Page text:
However, the Illinois Department of Revenue will notify the taxpayer when they are required to pay the quarter-monthly (accelerated) payment. The payments must be made electronically unless the Department of Revenue has issued a waiver for electronic payment. Businesses that can not make payments electronically are required to call the Illinois Department of Revenue on any of the numbers stated below to request a waiver of the electronic payment mandate. The numbers that may be called are (217) 782-7897, 1 (800) 732-8866, or (217) 782-3336.
The Federal Bureau of Investigation's Crime Data Explorer shows the data for marijuana-related arrests in the State of Illinois. Below is an overview of arrest statistics for 2017, 2018, 2019, and 2020.
|Arrests for illegal Marijuana possession||201||274||310||140|
|Arrests for illegal marijuana sales||26||12||15||9|
Of the 201 arrested for the possession of marijuana in 2017, 116 were African Americans, 84 were Whites, and one was Native Alaskan. The 26 persons arrested for the sales of marijuana in the same year consisted of 16 African Americans and 10 Whites. The 307 persons arrested for the possession of marijuana in 2018 consisted of 168 African Americans, 103 whites, one Native Hawaiian, one Native Alaskan and one other whose race was unspecified. The 12 persons arrested for the possession of marijuana in 2018 were 10 African Americans and two Whites. In 2019, 195 African Americans and 115 Whites made up the 310 persons arrested for marijuana possession, while 11 African Americans and four whites made up the total of 15 persons arrested for marijuana sales. In 2020, the 140 persons arrested for illegal marijuana possession were 90 African Americans, 48 Whites, one Asian, and one person with unidentified race. The nine persons arrested for illegal marijuana sales in 2020 composed of five African Americans, three Whites, and one Asian.
Following the legalization of adult-use marijuana in Illinois, the state has expunged the criminal records of about 500,000 persons earlier convicted for non-felony possession of marijuana. However, persons arrested for the possession of more than 30 grams of marijuana are still required to visit the court independently to seek the expungement of their criminal records.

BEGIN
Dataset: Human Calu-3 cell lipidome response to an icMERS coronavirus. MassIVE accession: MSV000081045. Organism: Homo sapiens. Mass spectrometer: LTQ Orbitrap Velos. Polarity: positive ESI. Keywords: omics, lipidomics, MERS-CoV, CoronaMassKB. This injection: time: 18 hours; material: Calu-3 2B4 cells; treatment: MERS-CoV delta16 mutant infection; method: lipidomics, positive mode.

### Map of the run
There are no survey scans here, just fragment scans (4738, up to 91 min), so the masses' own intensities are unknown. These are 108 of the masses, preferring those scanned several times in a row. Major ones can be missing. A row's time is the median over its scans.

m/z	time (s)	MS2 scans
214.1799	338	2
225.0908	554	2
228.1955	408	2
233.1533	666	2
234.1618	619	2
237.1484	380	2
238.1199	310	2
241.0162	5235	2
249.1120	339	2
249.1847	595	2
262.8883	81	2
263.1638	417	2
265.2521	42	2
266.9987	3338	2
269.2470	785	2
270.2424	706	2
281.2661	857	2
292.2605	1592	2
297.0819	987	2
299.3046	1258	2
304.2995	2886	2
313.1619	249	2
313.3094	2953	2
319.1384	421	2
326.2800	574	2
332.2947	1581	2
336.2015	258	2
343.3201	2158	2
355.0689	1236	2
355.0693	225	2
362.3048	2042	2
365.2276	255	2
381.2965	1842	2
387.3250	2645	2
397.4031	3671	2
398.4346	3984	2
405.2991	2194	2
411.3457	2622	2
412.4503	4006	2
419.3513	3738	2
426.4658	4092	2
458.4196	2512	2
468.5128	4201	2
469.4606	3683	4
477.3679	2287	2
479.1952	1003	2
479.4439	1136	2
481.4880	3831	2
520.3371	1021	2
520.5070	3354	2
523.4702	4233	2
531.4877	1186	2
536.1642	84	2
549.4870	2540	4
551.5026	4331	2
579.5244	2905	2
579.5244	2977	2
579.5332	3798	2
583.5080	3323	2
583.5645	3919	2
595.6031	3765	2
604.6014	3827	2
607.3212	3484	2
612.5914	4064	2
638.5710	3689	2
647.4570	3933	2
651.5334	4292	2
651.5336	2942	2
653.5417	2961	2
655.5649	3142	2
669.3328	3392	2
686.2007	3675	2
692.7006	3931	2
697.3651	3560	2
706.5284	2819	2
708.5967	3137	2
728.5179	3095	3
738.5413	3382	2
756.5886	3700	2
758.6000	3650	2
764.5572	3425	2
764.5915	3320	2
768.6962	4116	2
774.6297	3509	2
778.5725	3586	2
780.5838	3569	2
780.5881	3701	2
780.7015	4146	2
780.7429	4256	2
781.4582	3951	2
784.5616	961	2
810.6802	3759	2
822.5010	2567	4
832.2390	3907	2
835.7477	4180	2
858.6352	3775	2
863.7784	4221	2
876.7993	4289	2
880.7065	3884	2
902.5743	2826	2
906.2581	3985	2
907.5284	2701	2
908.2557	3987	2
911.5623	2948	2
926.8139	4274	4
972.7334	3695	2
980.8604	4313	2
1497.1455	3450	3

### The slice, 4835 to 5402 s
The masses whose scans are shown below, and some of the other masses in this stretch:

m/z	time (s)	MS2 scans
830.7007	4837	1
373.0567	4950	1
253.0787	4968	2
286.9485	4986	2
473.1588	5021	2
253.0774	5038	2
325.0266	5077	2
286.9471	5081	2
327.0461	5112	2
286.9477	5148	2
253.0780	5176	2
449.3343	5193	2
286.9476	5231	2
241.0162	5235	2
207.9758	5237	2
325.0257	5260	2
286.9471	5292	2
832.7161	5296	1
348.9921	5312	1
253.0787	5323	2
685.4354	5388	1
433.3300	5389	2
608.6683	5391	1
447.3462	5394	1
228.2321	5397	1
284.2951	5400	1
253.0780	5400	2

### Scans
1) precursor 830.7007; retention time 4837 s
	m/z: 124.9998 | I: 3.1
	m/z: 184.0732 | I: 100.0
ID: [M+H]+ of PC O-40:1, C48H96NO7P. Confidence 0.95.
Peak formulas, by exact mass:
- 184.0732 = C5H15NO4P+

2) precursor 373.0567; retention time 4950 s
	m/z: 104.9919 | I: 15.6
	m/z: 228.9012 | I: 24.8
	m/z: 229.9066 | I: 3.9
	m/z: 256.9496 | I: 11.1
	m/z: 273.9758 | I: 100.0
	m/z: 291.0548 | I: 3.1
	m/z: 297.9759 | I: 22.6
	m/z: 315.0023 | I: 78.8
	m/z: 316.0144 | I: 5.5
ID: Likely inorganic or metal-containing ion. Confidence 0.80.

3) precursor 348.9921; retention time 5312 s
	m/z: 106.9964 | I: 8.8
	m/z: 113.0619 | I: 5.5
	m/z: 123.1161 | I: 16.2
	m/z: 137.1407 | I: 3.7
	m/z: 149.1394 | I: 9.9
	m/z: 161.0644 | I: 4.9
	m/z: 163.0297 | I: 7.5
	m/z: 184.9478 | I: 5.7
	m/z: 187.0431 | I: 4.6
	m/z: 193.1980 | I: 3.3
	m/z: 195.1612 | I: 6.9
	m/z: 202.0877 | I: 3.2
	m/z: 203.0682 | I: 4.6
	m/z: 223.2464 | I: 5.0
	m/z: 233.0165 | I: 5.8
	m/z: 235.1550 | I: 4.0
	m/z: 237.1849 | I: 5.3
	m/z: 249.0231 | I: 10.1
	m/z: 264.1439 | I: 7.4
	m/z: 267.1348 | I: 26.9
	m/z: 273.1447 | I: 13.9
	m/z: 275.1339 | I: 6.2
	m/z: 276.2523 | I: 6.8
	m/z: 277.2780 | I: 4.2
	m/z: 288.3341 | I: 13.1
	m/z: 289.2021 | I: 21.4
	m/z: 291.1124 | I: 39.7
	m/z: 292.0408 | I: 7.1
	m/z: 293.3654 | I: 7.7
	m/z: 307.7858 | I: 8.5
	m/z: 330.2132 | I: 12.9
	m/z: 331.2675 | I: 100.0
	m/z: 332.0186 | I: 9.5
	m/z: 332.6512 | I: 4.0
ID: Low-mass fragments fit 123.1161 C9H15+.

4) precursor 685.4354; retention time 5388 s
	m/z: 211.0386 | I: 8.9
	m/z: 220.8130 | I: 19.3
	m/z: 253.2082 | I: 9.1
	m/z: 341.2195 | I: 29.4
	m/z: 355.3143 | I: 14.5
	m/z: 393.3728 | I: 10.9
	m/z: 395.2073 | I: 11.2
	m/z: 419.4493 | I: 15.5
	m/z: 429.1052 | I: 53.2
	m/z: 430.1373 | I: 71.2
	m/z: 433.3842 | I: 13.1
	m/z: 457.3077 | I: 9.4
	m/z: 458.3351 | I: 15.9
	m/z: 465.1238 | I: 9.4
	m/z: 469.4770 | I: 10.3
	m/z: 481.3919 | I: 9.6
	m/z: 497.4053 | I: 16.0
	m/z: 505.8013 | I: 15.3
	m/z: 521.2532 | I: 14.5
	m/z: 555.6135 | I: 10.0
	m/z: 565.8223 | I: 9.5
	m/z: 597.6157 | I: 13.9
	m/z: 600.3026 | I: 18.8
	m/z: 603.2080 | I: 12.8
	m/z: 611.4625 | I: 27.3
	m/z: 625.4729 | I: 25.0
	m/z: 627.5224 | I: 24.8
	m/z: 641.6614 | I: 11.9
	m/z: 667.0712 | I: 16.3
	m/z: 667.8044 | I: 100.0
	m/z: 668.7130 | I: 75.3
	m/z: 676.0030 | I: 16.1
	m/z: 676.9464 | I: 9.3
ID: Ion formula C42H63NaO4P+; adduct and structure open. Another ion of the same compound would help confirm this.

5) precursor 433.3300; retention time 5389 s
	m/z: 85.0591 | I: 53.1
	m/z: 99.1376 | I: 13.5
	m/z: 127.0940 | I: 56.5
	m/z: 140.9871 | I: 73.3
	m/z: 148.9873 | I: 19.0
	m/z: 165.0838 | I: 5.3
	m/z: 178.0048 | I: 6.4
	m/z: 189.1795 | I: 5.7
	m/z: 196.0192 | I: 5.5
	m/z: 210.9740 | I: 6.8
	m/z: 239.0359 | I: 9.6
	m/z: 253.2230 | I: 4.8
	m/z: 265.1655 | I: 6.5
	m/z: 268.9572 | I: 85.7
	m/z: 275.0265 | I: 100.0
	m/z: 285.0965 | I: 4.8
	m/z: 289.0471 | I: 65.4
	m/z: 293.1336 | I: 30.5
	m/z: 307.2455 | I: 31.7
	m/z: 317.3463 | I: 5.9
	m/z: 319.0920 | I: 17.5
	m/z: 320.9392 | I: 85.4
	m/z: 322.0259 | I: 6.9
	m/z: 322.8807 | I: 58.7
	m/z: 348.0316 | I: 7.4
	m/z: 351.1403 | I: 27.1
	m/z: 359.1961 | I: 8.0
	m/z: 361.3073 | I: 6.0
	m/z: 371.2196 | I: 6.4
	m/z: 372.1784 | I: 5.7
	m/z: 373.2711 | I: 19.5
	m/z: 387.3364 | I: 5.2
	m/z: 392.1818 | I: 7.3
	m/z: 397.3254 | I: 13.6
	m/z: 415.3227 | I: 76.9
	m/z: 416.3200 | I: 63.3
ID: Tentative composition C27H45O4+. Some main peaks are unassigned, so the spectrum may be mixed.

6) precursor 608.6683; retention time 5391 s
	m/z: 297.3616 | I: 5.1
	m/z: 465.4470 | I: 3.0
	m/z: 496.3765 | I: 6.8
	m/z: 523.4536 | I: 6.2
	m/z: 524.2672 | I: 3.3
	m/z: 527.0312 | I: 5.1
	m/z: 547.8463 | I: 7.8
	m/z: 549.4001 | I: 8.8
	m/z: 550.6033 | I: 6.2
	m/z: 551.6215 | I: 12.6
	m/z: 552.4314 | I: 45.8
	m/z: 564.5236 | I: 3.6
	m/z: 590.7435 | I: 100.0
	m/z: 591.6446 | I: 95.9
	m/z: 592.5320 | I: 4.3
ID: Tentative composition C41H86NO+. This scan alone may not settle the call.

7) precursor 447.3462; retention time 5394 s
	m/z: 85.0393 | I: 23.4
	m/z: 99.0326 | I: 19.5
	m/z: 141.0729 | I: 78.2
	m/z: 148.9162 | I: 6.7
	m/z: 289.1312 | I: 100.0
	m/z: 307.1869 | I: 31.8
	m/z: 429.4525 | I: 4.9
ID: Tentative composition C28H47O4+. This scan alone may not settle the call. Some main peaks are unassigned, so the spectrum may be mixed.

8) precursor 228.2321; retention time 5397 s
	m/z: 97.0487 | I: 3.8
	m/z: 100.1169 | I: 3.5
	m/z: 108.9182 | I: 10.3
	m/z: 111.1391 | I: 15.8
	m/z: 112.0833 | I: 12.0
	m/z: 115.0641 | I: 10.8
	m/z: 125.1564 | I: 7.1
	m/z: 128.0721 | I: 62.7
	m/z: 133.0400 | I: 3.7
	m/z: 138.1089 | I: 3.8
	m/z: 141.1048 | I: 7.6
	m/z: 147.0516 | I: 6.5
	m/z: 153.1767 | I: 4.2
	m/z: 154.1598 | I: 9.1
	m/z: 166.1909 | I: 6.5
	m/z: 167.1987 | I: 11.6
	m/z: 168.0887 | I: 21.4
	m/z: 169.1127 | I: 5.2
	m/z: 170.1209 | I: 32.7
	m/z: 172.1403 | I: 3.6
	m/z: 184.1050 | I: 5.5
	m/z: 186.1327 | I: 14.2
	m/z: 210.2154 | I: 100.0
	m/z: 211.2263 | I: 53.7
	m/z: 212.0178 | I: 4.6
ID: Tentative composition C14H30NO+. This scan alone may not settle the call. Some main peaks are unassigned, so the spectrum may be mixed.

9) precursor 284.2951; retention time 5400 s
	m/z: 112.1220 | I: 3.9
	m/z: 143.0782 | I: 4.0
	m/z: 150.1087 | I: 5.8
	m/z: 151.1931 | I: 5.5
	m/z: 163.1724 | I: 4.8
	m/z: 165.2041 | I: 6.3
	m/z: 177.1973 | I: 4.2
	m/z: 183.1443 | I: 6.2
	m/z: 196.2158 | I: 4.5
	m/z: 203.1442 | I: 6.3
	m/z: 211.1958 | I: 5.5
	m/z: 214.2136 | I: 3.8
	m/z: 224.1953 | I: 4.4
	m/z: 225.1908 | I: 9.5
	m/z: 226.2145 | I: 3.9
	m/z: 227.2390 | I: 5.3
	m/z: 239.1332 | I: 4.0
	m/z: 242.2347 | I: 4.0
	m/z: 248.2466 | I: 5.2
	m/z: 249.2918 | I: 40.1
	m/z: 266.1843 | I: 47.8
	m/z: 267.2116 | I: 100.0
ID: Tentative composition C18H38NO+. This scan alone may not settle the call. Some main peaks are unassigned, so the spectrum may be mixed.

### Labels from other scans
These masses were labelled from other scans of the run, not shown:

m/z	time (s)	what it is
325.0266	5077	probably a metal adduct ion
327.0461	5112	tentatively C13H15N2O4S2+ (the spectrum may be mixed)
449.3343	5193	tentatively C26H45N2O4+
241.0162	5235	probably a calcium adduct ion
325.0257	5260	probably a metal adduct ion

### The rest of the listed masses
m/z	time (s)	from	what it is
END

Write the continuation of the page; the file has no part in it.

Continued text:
The use of marijuana was technically legal in Illinois from the beginning of its statehood in December 1818 till 1931, when the state banned the recreational use of marijuana. Six years after the ban, the Illinois legislature came up with the Marijuana Tax Act of 1937. However, the consumption of marijuana for recreational purposes was not popular in Illinois until the mid to late 1910s. The use of marijuana for recreational purposes in Illinois during the period was common among Mexican immigrants in the state. Many states of the U.S outlawed marijuana during the Great Depression as popular views perceived it as among the reasons for the high unemployment. By the 1950s, the federal laws of the U.S. set mandatory sentences for drug-related offenses. However, Illinois started to consider reducing the harsh penalties for drug-related offenses from the late 1970s, as the use of marijuana in the state became popular. The state, however, redirected its policing strategy towards curtailing drug traffickers, and distributors, rather than sentencing users. This brought about the enactment of the Cannabis Control Act of 1978.
By the Cannabis Control Act of 1978, marijuana became legal for medical use. The Department of Human Services got the authority to give licenses to physicians to treat specific ailments. However, the Illinois State Police never gave formal approval to the Department of Human Services. The Department of Human Services also never gave licenses to physicians to treat patients with marijuana. In 2013, the Illinois Senate approved the Compassionate use of the Medical Cannabis Pilot Program Act (MCCP) by a 35 to 21 vote, after which the Act was signed by Governor Pat Quin. This marked the true legalization of medical marijuana in Illinois, eliminating the need for the involvement of the police in the approval processes of marijuana for medical uses.
In 2016, the State of Illinois adjusted the penalty for the possession of under 10g of marijuana from a misdemeanor to a minor fine. The Illinois legislature continued to work on reducing the harsh damages of marijuana laws over the years. They passed the historic Cannabis Regulatory and Tax Act on May 31st, 2019. On August 12, 2019, the Compassionate Use of Medical Cannabis Program Act became a permanent program. The designation "pilot" was removed from it. Illinois has recorded tremendous success since the introduction of the Compassionate Use of Medical Cannabis Program. The number of marijuana dispensaries in the state has risen to 57, and more than 100,000 patients are served through the dispensaries. The state has continued to expunge the criminal records of persons convicted for the possession of marijuana before January 1, 2020, when recreational marijuana was legalized in Illinois. The processes for the expungement of these past criminal records are expected to be completed by January 1, 2025.